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Sometime in the last year, I stopped counting my steps.

It wasn’t a conscious decision. I stopped wearing my Fitbit one day, and that turned into weeks. Eventually I sold it. I no longer found any value or importance in tracking my movement.

When I lived near the mountains, bagging a peak, completing a multi-day trip, or even nailing a day hike was an accomplishment. I did these things for more than just physical gain, but I wore those steps counted, distances tracked and elevations gained like a badge of honour. Knowing what I had accomplished made me feel like a total badass. Having that information pushed me to push myself further, harder.

The Canadian Shield is different terrain than the Canadian Rockies. I wouldn’t say it’s less challenging, but it’s challenging in different ways. The elevation changes aren’t as quick or noticeable, but the bush here is thicker, more dense, and, in my opinion, more wild. Traversing the land by foot during the warm months can be difficult – it’s interspersed with thousands of lakes, and the ground is often boggy where it’s not rocky. Paddling drew me in this year – I kayaked every day from May 20 – when the ice on the lake I lived on broke – until mid-August. I found myself on the water, seeing the world from a different perspective, exploring different facets of the lakes and the land up close, eye-to-eye. I went out every day for months to see details and colours and changes, to float below the eagle and beside the blue heron and around the ducklings. I went out every day to calm my mind. I went out every day because the world is so beautiful and I had to be in it. I don’t know how many kilometres I paddled this summer. I don’t know how many strokes I took. It doesn’t matter.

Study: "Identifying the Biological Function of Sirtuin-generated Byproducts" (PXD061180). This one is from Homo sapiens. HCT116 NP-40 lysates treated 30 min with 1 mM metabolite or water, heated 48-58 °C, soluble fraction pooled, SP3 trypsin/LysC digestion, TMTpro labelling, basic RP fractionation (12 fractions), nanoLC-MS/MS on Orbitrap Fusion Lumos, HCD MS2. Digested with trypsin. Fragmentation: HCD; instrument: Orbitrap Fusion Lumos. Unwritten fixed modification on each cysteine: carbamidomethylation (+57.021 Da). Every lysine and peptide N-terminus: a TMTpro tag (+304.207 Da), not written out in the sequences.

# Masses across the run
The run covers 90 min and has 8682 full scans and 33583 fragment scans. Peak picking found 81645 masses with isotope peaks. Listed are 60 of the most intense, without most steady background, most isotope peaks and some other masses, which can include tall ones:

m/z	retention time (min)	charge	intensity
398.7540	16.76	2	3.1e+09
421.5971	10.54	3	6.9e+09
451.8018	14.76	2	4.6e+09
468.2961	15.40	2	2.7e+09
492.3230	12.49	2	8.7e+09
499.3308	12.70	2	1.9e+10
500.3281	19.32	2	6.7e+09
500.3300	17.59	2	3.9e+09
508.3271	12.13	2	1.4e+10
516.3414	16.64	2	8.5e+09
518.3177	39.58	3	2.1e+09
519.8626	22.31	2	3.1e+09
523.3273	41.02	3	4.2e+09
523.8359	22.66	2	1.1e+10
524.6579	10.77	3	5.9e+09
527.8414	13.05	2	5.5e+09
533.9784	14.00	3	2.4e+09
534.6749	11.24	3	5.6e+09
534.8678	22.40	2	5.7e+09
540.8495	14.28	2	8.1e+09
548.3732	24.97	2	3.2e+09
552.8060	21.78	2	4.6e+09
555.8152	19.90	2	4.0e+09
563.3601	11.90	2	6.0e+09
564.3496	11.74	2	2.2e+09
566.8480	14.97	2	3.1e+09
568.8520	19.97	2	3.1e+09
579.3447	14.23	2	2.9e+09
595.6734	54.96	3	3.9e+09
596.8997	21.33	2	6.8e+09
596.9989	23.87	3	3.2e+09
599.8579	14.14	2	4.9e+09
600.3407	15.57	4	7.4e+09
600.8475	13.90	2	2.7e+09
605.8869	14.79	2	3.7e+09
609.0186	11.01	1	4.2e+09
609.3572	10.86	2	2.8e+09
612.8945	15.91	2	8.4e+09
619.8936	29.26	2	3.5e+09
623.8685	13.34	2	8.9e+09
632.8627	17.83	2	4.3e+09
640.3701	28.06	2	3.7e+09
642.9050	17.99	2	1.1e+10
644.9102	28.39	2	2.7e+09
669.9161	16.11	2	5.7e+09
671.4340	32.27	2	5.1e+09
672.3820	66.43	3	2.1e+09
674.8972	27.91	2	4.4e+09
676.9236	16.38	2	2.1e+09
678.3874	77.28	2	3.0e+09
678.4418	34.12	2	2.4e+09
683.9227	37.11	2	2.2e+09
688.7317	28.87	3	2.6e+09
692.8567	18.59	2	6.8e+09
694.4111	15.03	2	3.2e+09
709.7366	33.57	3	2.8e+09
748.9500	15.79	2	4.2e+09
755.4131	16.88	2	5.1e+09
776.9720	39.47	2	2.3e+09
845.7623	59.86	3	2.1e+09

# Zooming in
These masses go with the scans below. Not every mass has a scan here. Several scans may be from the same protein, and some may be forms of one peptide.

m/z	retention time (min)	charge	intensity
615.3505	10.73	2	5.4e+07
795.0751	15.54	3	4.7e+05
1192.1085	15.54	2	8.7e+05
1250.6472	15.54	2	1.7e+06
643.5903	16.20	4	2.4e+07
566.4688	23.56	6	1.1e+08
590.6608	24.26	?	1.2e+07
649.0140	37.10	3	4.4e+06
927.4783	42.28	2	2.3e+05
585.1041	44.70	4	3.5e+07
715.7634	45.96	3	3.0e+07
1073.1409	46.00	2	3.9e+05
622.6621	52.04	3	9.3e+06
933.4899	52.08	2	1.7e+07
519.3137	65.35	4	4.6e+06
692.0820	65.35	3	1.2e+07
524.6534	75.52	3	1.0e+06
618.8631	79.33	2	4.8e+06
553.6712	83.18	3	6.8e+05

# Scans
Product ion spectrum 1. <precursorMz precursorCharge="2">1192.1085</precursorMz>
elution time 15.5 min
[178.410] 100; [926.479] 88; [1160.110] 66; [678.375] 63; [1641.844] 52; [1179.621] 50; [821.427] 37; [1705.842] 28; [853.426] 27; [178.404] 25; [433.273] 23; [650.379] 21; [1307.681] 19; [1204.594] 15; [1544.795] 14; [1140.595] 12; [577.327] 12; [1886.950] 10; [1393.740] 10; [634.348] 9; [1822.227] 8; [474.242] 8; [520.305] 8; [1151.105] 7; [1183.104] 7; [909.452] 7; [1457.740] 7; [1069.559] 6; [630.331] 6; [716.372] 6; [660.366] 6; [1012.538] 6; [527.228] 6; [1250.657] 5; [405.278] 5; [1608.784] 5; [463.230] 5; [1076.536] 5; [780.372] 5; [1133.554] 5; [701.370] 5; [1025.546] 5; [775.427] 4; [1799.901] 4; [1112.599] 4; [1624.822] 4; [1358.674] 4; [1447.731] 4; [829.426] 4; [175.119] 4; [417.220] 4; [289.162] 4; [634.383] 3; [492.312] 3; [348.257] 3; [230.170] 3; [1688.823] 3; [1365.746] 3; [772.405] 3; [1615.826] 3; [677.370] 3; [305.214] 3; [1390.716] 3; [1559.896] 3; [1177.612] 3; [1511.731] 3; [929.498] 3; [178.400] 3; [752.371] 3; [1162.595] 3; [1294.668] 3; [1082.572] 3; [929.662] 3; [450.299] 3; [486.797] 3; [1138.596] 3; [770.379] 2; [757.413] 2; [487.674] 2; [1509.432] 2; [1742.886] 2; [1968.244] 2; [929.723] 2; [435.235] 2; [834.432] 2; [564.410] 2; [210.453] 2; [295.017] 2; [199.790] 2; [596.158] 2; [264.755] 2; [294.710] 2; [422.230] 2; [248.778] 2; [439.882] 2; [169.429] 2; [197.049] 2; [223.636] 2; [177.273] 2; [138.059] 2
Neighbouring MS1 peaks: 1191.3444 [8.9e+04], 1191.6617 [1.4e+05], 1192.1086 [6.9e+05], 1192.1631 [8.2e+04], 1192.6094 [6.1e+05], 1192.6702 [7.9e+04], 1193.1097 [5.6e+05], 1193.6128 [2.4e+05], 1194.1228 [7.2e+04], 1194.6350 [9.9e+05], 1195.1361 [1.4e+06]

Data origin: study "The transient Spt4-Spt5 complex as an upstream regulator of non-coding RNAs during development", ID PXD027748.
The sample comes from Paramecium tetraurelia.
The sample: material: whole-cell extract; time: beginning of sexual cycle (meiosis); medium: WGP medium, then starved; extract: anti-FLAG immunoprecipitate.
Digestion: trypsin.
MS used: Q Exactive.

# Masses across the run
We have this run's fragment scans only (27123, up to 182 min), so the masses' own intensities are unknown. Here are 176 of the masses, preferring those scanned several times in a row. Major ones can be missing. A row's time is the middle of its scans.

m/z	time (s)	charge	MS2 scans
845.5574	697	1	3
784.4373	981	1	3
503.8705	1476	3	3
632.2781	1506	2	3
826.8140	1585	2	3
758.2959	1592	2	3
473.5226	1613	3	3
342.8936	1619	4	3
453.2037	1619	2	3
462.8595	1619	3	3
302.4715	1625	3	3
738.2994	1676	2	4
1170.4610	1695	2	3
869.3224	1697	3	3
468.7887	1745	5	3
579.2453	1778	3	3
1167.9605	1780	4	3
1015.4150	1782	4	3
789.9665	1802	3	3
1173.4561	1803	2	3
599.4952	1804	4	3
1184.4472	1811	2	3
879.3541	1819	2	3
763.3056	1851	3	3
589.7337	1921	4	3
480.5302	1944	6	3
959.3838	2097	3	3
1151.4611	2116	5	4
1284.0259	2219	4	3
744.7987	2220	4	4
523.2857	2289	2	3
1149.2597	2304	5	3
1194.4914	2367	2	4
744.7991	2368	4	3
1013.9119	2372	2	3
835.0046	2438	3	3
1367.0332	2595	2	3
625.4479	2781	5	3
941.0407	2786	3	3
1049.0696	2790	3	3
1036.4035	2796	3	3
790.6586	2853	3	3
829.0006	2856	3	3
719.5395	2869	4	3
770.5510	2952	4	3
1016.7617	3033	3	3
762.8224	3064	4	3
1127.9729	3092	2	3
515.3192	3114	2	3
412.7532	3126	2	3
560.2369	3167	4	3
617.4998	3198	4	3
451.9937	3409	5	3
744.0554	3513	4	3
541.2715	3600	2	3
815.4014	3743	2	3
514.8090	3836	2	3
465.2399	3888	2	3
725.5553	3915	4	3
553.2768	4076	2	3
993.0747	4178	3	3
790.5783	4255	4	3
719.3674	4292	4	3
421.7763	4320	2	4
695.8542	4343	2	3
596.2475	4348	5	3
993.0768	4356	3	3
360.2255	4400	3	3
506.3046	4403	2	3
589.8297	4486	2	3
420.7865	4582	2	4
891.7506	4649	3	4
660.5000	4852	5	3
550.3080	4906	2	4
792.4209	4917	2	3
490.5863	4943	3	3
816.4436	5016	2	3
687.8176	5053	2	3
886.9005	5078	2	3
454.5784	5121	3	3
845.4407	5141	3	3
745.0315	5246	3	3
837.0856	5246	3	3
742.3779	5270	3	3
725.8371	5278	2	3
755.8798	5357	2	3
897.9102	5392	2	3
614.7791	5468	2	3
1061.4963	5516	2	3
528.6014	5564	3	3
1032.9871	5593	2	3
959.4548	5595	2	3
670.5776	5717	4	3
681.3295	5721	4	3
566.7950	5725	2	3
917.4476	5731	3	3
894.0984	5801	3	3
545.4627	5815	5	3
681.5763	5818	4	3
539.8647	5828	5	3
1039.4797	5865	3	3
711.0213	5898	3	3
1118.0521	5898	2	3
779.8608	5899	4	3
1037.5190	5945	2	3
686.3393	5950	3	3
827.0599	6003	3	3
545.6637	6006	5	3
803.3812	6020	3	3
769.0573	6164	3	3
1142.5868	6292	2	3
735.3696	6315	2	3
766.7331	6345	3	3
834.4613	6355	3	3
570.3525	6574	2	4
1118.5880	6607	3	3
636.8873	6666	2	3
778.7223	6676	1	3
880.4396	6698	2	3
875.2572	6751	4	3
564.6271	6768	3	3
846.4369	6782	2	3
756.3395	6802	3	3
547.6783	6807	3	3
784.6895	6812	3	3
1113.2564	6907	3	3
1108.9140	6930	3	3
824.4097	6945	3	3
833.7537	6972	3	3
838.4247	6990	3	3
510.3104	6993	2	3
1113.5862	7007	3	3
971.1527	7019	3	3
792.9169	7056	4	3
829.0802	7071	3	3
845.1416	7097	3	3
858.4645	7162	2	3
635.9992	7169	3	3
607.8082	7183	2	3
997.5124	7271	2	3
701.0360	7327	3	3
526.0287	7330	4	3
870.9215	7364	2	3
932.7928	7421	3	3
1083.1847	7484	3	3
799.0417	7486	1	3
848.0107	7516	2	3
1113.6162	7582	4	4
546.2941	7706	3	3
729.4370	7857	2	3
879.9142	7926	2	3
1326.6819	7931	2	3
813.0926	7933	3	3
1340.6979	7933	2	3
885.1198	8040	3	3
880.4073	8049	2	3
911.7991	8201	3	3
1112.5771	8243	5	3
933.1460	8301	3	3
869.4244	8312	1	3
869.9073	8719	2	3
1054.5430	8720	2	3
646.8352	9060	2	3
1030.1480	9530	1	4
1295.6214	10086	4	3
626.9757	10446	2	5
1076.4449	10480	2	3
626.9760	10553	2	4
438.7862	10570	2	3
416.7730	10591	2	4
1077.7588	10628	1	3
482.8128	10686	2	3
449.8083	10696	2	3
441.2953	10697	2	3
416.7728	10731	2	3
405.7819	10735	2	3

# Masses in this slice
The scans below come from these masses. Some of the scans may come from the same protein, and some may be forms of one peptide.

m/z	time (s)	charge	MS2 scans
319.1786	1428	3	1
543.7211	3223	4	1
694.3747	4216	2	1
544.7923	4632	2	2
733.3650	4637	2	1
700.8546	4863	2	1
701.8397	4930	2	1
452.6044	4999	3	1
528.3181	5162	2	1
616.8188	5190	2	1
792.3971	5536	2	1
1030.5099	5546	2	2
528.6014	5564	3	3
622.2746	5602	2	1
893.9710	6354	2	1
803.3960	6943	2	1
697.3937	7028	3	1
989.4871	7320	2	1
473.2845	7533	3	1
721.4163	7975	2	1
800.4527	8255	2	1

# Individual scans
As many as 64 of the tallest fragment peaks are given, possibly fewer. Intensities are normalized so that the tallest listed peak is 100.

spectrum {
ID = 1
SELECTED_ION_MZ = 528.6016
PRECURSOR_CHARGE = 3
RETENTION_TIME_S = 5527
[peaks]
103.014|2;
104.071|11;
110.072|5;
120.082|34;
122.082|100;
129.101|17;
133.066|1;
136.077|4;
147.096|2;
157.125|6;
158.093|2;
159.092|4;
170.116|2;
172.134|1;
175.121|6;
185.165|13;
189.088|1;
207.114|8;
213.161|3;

Now it’s winter, and the lakes are frozen, and so much more of the Shield is accessible because I can move on little trails that were once impassable creeks and bog. So I walk, I hike, I snowshoe. To see new places and to check for tracks and to catch snowflakes with my tongue and to feel the cold air on my face. If I’m lucky, I’ll see a coyote or a fox or a mink. But I love to see the land up close and eye-to-eye. I go out because the world is so beautiful and I have to be in it. I don’t know how many kilometres I snowshoe. I don’t know how many steps I take. It doesn’t matter.

Getting out into the bush has become less of a competition with myself or with others, less of a thing I do to get fast or fit or strong (though I am witness to these things happening). The numbers mean nothing to me, anymore. It’s something I do to feel joy and glee and calm and peace. For lack of a better explanation, it’s a spiritual experience.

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